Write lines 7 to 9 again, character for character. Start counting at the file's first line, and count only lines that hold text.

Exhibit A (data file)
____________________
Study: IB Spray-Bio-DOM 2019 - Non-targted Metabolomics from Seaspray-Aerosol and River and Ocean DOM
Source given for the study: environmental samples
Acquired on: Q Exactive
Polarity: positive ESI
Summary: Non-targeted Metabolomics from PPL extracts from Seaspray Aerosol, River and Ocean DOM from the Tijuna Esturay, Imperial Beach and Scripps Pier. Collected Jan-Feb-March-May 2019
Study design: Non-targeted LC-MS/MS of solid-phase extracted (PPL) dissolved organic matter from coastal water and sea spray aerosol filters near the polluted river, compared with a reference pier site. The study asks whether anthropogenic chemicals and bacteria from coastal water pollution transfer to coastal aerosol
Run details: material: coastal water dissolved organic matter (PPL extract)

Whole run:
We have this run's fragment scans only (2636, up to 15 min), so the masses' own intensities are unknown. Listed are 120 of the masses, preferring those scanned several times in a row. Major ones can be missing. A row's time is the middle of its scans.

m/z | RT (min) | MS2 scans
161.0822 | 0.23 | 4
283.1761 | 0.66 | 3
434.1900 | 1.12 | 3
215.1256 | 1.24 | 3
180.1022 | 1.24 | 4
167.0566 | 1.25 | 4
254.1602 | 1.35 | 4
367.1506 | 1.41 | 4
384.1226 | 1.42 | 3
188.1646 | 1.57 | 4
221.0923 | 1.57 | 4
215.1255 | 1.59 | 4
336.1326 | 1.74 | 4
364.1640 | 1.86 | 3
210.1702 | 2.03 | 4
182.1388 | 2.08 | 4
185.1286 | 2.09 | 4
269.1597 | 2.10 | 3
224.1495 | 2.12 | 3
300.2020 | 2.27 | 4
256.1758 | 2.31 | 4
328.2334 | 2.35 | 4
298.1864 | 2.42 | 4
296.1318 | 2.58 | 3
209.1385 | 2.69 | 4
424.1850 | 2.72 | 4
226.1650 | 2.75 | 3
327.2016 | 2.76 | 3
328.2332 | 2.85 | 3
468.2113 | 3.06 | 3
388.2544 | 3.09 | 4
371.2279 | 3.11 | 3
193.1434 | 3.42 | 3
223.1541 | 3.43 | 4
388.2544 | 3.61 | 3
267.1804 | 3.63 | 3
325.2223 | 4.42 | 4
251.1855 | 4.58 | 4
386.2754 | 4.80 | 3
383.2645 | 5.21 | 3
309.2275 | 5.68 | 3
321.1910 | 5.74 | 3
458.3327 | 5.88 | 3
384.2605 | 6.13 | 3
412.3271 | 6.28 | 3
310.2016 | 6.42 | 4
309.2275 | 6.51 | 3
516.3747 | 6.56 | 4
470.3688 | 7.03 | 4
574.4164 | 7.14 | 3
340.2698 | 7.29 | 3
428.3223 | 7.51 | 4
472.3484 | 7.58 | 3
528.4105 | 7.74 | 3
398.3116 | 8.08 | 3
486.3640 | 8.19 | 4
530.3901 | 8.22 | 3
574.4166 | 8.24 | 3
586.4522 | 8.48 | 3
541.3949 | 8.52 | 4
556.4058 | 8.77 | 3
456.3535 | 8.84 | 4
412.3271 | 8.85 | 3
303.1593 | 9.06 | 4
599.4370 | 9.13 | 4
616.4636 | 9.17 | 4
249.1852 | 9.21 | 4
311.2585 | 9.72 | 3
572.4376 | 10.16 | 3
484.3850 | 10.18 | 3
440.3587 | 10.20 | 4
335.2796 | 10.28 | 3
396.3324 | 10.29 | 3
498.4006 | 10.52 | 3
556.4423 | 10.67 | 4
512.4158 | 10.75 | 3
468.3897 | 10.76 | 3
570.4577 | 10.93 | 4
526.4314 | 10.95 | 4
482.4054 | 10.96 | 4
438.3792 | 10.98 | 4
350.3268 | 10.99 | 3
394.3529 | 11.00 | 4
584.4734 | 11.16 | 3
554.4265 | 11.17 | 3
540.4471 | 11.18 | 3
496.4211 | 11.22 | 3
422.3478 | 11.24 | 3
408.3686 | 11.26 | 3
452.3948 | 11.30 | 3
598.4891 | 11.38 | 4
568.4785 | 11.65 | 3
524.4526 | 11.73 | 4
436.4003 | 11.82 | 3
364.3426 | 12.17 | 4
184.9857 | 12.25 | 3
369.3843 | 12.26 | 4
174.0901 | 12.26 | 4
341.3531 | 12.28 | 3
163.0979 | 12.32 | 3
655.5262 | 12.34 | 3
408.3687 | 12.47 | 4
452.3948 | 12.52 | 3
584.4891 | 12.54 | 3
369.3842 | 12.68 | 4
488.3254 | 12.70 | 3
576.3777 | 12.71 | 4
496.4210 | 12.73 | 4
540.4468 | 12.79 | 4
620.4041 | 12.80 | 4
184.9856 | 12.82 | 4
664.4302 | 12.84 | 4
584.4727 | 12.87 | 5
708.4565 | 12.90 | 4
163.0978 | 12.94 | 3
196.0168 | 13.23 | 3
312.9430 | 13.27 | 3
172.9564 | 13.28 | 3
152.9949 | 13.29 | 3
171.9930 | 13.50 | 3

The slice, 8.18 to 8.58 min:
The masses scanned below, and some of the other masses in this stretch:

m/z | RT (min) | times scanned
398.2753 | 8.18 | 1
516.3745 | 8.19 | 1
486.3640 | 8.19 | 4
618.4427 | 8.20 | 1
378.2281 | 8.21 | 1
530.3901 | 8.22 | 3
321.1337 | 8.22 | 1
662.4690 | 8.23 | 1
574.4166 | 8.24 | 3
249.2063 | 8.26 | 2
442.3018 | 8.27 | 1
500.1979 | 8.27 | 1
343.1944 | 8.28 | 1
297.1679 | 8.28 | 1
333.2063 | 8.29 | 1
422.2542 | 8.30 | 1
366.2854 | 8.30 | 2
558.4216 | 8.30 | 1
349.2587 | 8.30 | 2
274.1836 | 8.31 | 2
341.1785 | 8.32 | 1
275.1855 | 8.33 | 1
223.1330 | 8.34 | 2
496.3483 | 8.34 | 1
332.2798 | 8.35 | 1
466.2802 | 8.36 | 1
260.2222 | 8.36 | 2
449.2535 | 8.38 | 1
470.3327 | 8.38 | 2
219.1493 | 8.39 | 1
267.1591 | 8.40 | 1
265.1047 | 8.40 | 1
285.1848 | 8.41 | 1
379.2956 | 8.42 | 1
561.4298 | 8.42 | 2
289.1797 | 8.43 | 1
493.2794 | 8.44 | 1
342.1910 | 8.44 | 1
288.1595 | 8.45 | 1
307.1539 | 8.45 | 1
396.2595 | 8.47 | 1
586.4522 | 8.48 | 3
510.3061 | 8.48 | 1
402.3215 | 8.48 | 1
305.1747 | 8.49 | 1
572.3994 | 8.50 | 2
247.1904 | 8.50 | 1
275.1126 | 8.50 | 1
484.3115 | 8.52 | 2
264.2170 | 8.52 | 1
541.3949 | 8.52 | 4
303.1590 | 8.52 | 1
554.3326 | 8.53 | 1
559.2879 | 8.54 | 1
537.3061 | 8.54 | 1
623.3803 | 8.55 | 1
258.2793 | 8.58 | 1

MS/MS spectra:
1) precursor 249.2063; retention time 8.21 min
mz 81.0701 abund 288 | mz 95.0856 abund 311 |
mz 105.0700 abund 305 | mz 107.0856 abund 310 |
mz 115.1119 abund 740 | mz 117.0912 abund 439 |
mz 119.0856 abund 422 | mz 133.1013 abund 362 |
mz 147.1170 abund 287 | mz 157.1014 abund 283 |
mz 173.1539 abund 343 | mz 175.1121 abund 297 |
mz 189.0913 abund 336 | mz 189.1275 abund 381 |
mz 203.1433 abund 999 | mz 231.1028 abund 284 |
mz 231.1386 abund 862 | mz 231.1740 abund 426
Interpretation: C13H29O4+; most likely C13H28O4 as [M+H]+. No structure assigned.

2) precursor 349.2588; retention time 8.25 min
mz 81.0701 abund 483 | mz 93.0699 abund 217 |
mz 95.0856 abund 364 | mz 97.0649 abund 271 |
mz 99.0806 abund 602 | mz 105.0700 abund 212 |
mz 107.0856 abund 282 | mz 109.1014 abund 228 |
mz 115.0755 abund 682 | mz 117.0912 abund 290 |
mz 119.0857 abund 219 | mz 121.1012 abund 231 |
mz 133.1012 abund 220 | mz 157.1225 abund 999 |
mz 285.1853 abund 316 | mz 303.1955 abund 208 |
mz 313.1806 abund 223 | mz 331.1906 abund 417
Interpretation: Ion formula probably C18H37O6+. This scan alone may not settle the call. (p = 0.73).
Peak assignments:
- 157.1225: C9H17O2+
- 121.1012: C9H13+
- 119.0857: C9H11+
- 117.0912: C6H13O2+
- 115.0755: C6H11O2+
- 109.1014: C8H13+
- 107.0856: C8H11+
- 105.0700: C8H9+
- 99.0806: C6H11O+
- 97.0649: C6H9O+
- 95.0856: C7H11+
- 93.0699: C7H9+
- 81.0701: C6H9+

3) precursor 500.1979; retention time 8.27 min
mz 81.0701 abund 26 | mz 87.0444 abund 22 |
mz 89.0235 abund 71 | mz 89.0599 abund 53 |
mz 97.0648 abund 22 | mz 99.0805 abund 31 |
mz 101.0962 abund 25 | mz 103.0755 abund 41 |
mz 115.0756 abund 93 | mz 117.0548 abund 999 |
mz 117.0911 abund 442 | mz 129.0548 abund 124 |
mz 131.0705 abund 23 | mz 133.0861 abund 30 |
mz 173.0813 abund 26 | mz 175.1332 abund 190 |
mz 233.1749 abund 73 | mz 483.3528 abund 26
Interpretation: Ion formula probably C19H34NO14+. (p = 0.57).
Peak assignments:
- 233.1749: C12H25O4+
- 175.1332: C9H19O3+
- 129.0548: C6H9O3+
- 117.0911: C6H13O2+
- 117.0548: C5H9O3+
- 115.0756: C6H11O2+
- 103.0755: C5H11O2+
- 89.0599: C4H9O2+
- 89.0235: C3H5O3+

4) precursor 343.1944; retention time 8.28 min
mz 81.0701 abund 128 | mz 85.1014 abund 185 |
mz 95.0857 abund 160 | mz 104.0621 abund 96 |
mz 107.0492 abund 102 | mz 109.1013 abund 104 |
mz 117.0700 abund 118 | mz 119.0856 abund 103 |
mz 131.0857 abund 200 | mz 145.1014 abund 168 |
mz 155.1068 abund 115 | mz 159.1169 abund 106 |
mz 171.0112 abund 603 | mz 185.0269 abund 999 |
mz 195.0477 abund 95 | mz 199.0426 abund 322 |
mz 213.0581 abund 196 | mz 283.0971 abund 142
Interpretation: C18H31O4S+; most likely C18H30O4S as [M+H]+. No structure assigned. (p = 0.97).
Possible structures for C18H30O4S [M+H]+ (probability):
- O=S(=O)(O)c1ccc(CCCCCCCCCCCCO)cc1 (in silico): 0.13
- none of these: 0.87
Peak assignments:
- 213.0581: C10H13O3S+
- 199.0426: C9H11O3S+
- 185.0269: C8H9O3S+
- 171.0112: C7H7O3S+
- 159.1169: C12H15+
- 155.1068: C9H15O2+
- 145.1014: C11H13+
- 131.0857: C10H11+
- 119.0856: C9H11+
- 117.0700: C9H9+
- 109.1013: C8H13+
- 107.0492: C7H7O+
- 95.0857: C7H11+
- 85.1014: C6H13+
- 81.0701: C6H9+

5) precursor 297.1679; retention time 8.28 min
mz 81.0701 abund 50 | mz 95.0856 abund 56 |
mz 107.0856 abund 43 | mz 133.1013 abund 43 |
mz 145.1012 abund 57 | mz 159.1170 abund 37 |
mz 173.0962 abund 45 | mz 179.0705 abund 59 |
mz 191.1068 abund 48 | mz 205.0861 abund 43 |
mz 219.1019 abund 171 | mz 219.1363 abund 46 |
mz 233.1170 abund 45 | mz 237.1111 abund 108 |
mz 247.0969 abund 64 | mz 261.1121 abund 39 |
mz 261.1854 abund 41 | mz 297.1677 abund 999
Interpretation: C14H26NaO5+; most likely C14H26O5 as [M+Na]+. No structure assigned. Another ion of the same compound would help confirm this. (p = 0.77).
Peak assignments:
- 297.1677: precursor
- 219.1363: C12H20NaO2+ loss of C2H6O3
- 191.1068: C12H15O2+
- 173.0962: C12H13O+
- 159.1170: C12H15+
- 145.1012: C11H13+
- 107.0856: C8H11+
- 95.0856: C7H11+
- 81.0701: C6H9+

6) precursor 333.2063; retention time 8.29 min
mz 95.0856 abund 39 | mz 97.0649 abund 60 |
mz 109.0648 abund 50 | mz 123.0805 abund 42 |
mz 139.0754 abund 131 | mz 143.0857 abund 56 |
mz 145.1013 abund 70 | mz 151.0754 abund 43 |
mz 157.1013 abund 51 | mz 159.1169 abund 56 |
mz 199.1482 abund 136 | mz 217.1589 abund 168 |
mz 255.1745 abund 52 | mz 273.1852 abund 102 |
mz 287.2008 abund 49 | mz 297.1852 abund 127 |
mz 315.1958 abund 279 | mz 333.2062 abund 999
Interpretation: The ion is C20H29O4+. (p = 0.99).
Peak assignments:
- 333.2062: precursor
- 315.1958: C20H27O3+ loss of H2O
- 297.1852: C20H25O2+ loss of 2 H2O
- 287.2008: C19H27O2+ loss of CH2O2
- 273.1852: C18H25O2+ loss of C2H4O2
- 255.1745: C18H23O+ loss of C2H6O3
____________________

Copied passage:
Run details: material: coastal water dissolved organic matter (PPL extract)

Whole run:
We have this run's fragment scans only (2636, up to 15 min), so the masses' own intensities are unknown. Listed are 120 of the masses, preferring those scanned several times in a row. Major ones can be missing. A row's time is the middle of its scans.